1 x 2020 Borealis: Our Siegerrebe and Schonburger blend is a perennial favourite, and for good reason. Its aromatic profile is a pleasing swell of honeysuckle, lychee candies and elderflowers. It’s off-dry too, which softens the acidity that otherwise typifies Island whites. Drink now. The typicity and balance of Borealis is best enjoyed when the blend is young and fresh. Siegerrebe’s genetic connection to Gewurtztraminer, aided by the blend’s residual sugar, makes it an ideal wine to pair with spicy dishes. We’re partial to a Goan curry with BC spot prawns.

1 x 2020 Ortega: A Spanish name. A German grape. An Island wine. Jasmine, apple blossom, something citrusy. If we said yuzu, would you call us pretentious? Either way, this is a wine with a zesty mouthfeel. Dry, and fermented only in stainless steel. Drink now to best enjoy the bright aromatics and structural acidity synonymous with Ortega on Vancouver Island. Ortega pairs with such west coast delights as seared scallops, halibut, or a steaming pile of Manila clams with french fries.

2 x 2018 Petite Milo: Apples, nettles, hops. This Blattner hybrid has been a favourite of ours for some time. There’s something so pleasing about cool climates wines with perfectly integrated aromatics, alcohol, and acidity. Petite Milo is dry (it was crash chilled at zero brix), but it’s still got oodles of intrigue. We suggest sharing Petite Milo with someone who indefatigably claims to dislike dry wines. We think they’ll change their mind. Drink now before the acids wane. A fantastic friend to Vietnamese spring rolls and a salty dipping sauce.


* Sorry; no trade outs, and no other discounts apply on bottles in the winemaker’s case.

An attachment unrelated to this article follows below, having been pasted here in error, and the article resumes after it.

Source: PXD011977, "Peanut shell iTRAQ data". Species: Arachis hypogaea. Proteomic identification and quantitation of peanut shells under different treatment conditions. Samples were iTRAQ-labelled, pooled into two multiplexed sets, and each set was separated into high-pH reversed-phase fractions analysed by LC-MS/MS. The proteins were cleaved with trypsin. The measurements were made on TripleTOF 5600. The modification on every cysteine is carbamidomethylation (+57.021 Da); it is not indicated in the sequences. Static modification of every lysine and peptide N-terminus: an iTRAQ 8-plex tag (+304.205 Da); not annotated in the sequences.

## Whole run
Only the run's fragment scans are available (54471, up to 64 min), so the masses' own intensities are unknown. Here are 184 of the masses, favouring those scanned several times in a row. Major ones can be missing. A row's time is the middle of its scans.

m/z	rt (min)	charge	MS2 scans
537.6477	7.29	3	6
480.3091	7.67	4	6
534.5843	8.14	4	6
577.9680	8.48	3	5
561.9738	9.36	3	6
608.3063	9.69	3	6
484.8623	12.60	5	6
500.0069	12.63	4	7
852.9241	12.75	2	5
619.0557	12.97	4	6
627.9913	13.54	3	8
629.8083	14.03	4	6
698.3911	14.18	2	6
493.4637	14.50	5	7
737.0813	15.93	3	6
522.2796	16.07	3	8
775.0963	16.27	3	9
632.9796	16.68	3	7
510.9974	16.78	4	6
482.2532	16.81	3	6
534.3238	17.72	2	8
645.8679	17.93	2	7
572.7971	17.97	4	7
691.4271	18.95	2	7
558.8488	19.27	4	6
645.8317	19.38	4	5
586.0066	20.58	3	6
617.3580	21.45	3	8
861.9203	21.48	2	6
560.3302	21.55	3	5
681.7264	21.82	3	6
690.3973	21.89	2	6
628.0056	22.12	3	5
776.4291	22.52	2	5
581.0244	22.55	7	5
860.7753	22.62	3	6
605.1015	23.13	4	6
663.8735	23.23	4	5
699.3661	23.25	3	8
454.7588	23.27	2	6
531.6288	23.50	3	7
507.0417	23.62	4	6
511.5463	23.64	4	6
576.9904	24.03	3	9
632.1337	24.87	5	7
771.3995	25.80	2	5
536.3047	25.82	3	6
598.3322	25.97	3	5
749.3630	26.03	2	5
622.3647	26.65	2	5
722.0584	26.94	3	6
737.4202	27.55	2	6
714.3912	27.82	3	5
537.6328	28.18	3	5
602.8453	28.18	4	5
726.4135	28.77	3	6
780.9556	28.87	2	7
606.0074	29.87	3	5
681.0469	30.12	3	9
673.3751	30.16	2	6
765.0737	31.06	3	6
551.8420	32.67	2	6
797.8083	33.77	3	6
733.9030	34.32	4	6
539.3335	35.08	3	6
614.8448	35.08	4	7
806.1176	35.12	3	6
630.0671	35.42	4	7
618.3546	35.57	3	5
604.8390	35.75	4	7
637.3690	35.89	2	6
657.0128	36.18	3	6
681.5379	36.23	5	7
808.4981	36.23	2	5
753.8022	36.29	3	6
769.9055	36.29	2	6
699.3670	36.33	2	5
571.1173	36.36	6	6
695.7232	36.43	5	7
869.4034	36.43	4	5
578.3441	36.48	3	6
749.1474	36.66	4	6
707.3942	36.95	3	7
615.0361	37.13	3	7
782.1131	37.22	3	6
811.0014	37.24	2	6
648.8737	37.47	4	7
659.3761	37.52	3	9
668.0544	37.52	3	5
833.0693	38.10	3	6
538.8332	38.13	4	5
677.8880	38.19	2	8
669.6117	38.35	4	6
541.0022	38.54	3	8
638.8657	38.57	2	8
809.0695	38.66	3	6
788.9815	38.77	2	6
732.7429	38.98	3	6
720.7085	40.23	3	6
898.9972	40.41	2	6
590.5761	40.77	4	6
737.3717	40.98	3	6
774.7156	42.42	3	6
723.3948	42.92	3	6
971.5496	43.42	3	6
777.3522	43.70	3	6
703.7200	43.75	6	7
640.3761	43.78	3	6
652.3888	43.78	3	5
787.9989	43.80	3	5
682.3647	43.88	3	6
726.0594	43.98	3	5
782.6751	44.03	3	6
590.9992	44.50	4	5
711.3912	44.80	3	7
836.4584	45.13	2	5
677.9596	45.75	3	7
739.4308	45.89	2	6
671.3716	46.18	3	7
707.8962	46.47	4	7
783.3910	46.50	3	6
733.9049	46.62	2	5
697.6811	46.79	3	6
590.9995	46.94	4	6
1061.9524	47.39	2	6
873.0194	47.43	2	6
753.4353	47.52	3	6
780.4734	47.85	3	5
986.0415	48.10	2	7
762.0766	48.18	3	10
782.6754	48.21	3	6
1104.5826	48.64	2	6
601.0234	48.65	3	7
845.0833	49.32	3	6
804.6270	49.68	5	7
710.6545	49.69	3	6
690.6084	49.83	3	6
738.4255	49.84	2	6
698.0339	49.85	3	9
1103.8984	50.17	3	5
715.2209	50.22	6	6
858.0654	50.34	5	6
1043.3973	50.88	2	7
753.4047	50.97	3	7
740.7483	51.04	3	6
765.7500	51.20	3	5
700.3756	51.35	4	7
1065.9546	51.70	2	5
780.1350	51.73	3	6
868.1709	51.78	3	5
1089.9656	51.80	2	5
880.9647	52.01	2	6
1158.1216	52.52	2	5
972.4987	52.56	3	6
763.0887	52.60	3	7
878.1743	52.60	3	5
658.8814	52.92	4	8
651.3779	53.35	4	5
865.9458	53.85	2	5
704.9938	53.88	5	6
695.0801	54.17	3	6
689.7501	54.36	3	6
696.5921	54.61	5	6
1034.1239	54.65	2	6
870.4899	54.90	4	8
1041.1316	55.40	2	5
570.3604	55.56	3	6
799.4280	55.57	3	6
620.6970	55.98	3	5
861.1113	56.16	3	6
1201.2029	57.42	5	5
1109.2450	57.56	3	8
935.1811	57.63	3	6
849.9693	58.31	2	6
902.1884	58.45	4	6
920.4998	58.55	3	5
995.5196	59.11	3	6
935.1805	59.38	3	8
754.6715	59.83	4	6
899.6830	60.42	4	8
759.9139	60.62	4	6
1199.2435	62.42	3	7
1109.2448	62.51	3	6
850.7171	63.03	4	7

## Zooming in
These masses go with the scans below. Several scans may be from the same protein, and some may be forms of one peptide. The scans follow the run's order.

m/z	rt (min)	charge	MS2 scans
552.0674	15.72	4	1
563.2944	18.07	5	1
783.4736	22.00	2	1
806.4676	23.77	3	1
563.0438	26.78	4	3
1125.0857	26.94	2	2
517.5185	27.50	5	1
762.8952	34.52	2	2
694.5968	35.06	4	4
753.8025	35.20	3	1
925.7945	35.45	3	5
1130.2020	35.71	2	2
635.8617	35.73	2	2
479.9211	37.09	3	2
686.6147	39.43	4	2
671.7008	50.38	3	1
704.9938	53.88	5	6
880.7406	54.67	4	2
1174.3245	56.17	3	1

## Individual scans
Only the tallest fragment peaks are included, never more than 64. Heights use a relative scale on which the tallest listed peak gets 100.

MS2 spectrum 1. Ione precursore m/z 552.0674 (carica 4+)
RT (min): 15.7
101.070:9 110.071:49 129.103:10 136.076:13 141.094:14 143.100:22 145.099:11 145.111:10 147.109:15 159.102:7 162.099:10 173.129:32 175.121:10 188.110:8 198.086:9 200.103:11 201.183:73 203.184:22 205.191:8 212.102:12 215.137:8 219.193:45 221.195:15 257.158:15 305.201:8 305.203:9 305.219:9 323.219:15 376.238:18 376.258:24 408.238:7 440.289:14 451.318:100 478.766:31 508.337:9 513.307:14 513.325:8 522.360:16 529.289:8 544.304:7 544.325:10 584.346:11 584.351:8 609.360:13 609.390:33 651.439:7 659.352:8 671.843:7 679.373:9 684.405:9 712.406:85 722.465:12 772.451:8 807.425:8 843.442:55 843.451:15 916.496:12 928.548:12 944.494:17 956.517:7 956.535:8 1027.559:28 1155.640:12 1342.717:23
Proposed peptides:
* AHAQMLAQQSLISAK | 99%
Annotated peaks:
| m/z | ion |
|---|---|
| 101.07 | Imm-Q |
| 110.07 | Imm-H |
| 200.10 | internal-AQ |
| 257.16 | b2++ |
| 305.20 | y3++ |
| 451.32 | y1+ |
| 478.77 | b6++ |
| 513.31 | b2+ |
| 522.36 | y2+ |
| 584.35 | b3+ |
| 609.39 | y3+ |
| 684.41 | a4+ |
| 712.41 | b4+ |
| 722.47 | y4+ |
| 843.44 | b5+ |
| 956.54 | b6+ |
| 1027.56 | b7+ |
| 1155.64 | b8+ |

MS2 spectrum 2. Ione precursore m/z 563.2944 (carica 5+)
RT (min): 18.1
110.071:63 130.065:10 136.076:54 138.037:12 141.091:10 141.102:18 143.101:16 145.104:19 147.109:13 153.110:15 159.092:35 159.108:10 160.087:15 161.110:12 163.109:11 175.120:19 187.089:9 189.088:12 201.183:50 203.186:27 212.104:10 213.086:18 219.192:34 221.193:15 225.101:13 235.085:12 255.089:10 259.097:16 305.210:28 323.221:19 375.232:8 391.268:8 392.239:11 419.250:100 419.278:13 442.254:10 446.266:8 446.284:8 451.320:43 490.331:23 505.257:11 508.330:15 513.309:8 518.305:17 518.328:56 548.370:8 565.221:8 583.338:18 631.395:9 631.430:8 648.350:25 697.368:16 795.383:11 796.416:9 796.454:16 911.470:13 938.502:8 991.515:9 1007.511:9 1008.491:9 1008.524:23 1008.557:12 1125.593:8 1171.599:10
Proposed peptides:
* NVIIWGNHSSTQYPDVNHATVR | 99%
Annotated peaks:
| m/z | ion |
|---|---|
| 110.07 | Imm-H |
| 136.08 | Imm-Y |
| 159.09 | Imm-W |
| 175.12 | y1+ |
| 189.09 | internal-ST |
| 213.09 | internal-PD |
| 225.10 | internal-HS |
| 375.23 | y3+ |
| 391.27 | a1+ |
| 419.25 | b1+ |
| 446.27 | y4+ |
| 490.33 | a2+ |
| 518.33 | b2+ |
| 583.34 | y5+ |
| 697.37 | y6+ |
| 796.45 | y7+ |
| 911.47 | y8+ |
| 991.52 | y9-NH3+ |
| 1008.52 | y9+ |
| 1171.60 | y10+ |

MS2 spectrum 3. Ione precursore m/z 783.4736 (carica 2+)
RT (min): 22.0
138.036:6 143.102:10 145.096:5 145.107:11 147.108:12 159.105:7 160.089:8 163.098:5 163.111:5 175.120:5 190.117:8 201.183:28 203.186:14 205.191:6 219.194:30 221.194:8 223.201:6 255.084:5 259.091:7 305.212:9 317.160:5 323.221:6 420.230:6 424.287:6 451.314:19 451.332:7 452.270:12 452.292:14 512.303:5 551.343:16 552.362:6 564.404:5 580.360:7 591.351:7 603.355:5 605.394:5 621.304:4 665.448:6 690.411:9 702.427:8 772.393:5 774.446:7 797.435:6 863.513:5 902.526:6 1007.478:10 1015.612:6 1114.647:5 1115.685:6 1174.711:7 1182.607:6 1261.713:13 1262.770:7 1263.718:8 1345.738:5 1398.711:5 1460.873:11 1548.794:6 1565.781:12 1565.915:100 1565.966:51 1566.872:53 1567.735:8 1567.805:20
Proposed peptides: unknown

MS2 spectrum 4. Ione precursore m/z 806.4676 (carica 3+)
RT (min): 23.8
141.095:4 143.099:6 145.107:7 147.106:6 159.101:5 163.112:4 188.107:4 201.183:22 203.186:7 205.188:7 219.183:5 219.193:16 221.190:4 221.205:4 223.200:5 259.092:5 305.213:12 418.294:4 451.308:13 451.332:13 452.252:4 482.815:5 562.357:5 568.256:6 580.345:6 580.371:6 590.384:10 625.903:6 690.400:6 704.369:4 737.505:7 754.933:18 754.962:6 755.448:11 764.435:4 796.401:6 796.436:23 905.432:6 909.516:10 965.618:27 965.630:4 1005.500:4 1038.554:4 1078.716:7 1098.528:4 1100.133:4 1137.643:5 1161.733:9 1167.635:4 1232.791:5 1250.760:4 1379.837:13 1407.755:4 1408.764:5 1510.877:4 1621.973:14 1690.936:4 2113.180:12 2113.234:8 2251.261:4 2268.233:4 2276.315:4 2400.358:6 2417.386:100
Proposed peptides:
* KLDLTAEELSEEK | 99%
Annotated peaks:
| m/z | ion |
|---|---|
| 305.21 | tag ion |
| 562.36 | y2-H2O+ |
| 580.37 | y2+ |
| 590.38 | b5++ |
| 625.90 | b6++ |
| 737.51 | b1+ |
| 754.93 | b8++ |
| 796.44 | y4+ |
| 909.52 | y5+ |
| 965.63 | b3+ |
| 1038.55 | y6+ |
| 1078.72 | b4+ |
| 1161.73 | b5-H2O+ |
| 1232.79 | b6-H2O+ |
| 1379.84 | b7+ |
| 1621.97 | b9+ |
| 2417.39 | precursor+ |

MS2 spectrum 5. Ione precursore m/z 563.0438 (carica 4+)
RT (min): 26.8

By in winery news Comments Off on On shipping and the challenges faced by small BC wineries

On shipping and the challenges faced by small BC wineries

 

Our online store is open 24/7 and can be accessed HERE. We are able to ship to the following Canadian provinces: AB, SK, MB, PE and NS. We cannot ship to ON, QC, NL, NB, NT, YT or NU.

We love sharing our wines. But sharing them outside of BC presents some major challenges, especially for small BC wineries like Beaufort. Not all provinces and territories allow for the free movement of privately purchased alcohol across their borders.

For example, BC wineries and wine principals who ship DtC (direct to consumer) in Ontario risk colossal fines and jail time both. On the flip side, BC residents can easily order wine from their favourite winery in Niagara. If this seems unfair, that’s because it is. Canadian wineries (and wine lovers) have effectively become pawns in the tit-for-tat arguments that have stymied interprovincial trade for decades.

Although the federal government paved the way for uninhibited interprovincial DtC shipping in Canada in 2019, some provinces have been dragging their heels. As with New Brunswick’s R v. Comeau, prohibition era liquor laws in Canada seem to require a pariah for provinces to engage with modern trade and consumer practices. Most BC wineries have decided that it’s not worth the risk.

It’s maddening for us, and incomprehensible to most consumers, that we cannot ship a case of wine to a BC wine lover in Ontario or Quebec, and yet, that same consumer can jump on Amazon and effectively order anything, from anywhere, and have it delivered to their door.  The official line in Ontario, for example, is that wine sold to an Ontario resident IN Ontario MUST be processed/sold through the LCBO, which means that it cannot come directly from a winery or liquor purveyor in another province.